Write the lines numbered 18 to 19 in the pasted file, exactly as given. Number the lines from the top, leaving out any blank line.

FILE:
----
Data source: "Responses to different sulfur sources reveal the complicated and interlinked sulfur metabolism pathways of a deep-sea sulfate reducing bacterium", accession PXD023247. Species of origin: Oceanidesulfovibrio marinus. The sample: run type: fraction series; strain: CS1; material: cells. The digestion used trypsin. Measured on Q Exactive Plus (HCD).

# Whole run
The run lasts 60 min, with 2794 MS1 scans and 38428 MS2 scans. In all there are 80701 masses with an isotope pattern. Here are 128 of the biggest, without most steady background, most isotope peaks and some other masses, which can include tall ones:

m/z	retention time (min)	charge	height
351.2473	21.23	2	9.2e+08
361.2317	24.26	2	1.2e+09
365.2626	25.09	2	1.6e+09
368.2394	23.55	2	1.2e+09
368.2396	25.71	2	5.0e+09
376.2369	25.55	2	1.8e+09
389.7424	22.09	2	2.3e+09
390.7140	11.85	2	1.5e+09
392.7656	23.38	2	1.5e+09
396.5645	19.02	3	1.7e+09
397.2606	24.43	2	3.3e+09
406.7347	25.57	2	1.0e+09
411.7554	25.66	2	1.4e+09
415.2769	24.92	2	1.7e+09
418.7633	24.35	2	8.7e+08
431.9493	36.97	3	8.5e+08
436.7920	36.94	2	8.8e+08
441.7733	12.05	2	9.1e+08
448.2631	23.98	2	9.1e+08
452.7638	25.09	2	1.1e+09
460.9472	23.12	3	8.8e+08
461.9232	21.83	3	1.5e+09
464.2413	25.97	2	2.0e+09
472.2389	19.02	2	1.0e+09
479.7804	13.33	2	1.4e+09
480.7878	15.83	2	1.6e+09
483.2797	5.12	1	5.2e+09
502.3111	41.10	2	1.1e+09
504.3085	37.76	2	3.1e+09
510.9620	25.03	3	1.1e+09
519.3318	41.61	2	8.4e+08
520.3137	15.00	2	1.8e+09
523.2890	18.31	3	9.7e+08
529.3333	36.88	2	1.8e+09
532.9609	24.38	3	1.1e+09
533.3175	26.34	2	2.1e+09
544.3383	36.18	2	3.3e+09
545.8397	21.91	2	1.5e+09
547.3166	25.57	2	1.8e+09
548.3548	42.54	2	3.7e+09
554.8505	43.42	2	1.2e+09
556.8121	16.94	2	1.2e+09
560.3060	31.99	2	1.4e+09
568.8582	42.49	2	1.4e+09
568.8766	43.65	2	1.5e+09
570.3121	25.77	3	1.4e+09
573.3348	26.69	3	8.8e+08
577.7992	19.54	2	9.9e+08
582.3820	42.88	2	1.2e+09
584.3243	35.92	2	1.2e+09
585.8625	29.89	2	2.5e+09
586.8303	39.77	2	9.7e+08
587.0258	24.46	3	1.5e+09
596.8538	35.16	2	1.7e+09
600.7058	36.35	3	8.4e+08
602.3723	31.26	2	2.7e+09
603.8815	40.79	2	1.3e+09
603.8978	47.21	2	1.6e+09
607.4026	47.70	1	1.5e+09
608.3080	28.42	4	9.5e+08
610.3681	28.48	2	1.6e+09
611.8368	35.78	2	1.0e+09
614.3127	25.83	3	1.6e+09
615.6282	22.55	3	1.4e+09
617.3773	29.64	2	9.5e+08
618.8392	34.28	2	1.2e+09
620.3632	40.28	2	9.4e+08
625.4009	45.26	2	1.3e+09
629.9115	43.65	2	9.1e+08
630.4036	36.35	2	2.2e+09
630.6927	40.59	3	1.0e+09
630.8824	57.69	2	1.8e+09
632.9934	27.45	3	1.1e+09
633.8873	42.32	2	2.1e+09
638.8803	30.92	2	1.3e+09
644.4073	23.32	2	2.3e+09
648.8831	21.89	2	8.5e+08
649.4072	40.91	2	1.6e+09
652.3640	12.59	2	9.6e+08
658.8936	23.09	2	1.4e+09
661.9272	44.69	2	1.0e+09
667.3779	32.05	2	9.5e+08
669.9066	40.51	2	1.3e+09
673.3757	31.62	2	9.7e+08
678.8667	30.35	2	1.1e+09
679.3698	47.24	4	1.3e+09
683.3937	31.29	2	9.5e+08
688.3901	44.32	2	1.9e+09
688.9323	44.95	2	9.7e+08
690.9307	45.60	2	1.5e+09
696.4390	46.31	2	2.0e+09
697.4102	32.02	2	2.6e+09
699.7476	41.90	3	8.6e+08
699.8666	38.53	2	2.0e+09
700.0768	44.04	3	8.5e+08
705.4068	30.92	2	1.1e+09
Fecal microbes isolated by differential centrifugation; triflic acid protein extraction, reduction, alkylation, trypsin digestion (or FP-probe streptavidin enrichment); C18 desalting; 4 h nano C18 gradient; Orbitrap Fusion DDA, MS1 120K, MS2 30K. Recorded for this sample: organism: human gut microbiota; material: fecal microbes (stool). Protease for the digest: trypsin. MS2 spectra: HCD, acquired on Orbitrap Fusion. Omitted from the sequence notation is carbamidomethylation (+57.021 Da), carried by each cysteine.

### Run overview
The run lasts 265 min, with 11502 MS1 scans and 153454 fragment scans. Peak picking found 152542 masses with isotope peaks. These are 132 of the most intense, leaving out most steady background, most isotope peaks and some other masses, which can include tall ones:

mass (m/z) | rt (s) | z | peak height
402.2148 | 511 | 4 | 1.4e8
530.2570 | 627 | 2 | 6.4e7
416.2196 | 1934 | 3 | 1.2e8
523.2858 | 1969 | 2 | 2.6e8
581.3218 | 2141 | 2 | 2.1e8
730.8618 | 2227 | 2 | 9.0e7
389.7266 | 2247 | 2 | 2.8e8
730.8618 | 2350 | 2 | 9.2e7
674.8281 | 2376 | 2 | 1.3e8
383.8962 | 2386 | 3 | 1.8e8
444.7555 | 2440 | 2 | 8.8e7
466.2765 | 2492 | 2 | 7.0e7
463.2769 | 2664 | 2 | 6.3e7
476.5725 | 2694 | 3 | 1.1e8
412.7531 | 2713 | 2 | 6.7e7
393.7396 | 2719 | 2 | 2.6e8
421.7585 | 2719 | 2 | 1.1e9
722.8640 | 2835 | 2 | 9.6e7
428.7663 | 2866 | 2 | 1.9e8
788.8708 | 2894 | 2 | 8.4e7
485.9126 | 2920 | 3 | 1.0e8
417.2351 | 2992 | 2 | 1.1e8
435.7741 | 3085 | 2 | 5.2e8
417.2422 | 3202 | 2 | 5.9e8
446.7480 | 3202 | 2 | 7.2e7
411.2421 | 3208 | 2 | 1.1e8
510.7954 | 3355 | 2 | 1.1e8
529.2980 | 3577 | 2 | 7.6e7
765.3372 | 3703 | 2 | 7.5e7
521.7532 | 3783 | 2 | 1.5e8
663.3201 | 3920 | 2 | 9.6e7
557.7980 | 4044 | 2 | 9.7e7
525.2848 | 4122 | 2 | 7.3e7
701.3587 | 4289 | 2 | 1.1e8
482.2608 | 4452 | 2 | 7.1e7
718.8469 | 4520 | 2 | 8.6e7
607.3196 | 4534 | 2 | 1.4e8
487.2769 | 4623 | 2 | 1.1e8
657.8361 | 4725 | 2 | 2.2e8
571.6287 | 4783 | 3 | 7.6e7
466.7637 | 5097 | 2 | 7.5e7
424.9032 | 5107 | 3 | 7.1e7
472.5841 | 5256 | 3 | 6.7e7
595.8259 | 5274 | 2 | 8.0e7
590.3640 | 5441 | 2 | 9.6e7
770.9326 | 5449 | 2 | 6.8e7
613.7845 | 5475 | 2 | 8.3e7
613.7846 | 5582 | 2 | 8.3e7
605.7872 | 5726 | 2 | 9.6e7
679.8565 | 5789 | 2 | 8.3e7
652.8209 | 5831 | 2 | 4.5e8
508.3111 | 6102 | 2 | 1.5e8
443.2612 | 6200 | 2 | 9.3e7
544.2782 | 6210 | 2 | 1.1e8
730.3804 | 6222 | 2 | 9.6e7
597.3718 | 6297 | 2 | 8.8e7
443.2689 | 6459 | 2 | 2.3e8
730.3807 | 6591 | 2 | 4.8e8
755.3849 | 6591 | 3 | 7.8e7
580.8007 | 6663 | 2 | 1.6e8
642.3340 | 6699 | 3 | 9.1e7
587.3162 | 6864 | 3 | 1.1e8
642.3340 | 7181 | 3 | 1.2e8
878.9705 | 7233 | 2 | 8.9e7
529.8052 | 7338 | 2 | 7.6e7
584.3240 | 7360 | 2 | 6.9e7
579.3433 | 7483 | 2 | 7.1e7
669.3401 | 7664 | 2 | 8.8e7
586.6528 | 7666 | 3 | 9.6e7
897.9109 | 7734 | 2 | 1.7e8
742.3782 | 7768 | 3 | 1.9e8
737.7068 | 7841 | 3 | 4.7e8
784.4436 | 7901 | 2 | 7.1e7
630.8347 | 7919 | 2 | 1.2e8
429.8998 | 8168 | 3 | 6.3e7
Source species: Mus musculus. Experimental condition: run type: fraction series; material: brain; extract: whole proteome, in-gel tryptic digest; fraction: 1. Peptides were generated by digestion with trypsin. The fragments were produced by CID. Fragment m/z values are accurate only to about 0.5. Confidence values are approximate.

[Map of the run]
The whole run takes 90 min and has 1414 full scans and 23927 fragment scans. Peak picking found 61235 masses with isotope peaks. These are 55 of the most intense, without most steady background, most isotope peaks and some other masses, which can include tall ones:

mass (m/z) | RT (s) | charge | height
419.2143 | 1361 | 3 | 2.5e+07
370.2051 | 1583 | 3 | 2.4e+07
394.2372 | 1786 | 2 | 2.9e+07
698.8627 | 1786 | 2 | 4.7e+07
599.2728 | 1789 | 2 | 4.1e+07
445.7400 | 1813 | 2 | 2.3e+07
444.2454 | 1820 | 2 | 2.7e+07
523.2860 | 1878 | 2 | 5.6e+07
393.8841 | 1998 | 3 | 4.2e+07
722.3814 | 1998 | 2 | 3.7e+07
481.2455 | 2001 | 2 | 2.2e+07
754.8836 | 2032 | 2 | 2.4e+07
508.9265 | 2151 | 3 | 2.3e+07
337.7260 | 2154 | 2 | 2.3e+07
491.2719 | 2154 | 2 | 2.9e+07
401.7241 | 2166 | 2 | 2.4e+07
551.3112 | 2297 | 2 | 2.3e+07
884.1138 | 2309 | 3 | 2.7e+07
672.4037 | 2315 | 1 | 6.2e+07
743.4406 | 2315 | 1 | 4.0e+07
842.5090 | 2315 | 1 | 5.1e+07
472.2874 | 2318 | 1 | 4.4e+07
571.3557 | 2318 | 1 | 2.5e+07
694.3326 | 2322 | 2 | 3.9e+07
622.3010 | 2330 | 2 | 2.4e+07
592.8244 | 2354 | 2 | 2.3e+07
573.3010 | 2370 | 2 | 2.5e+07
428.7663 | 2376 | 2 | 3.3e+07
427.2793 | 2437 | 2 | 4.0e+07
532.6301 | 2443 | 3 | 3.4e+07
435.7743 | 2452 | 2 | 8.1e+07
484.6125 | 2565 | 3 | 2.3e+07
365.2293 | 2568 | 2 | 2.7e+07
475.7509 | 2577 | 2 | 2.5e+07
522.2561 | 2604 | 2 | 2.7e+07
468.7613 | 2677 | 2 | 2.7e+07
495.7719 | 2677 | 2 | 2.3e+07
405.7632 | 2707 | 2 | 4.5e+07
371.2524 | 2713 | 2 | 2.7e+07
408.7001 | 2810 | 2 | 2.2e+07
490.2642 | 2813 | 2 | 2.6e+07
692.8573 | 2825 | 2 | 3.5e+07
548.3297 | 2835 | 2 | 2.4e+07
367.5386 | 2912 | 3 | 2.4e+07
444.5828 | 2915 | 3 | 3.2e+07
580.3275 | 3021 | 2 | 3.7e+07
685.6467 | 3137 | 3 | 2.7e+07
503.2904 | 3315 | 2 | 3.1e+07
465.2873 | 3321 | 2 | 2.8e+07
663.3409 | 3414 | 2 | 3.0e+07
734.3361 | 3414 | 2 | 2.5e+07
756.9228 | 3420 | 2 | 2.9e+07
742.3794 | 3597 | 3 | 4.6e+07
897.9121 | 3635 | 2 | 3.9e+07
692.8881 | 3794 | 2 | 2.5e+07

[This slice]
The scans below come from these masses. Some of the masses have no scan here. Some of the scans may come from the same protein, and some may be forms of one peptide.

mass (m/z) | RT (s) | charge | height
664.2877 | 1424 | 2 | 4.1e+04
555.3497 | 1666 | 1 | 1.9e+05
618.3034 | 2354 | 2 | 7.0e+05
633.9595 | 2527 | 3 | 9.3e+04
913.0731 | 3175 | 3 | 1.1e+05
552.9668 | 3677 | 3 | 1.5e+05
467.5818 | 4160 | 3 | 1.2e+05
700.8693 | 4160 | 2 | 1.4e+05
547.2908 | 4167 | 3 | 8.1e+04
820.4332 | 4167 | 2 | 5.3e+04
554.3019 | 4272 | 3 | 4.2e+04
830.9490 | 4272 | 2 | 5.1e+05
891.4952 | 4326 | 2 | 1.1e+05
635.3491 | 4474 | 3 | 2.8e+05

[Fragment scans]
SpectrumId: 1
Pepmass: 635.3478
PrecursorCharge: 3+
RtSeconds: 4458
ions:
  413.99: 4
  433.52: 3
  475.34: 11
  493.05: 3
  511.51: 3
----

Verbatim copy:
415.2769	24.92	2	1.7e+09
418.7633	24.35	2	8.7e+08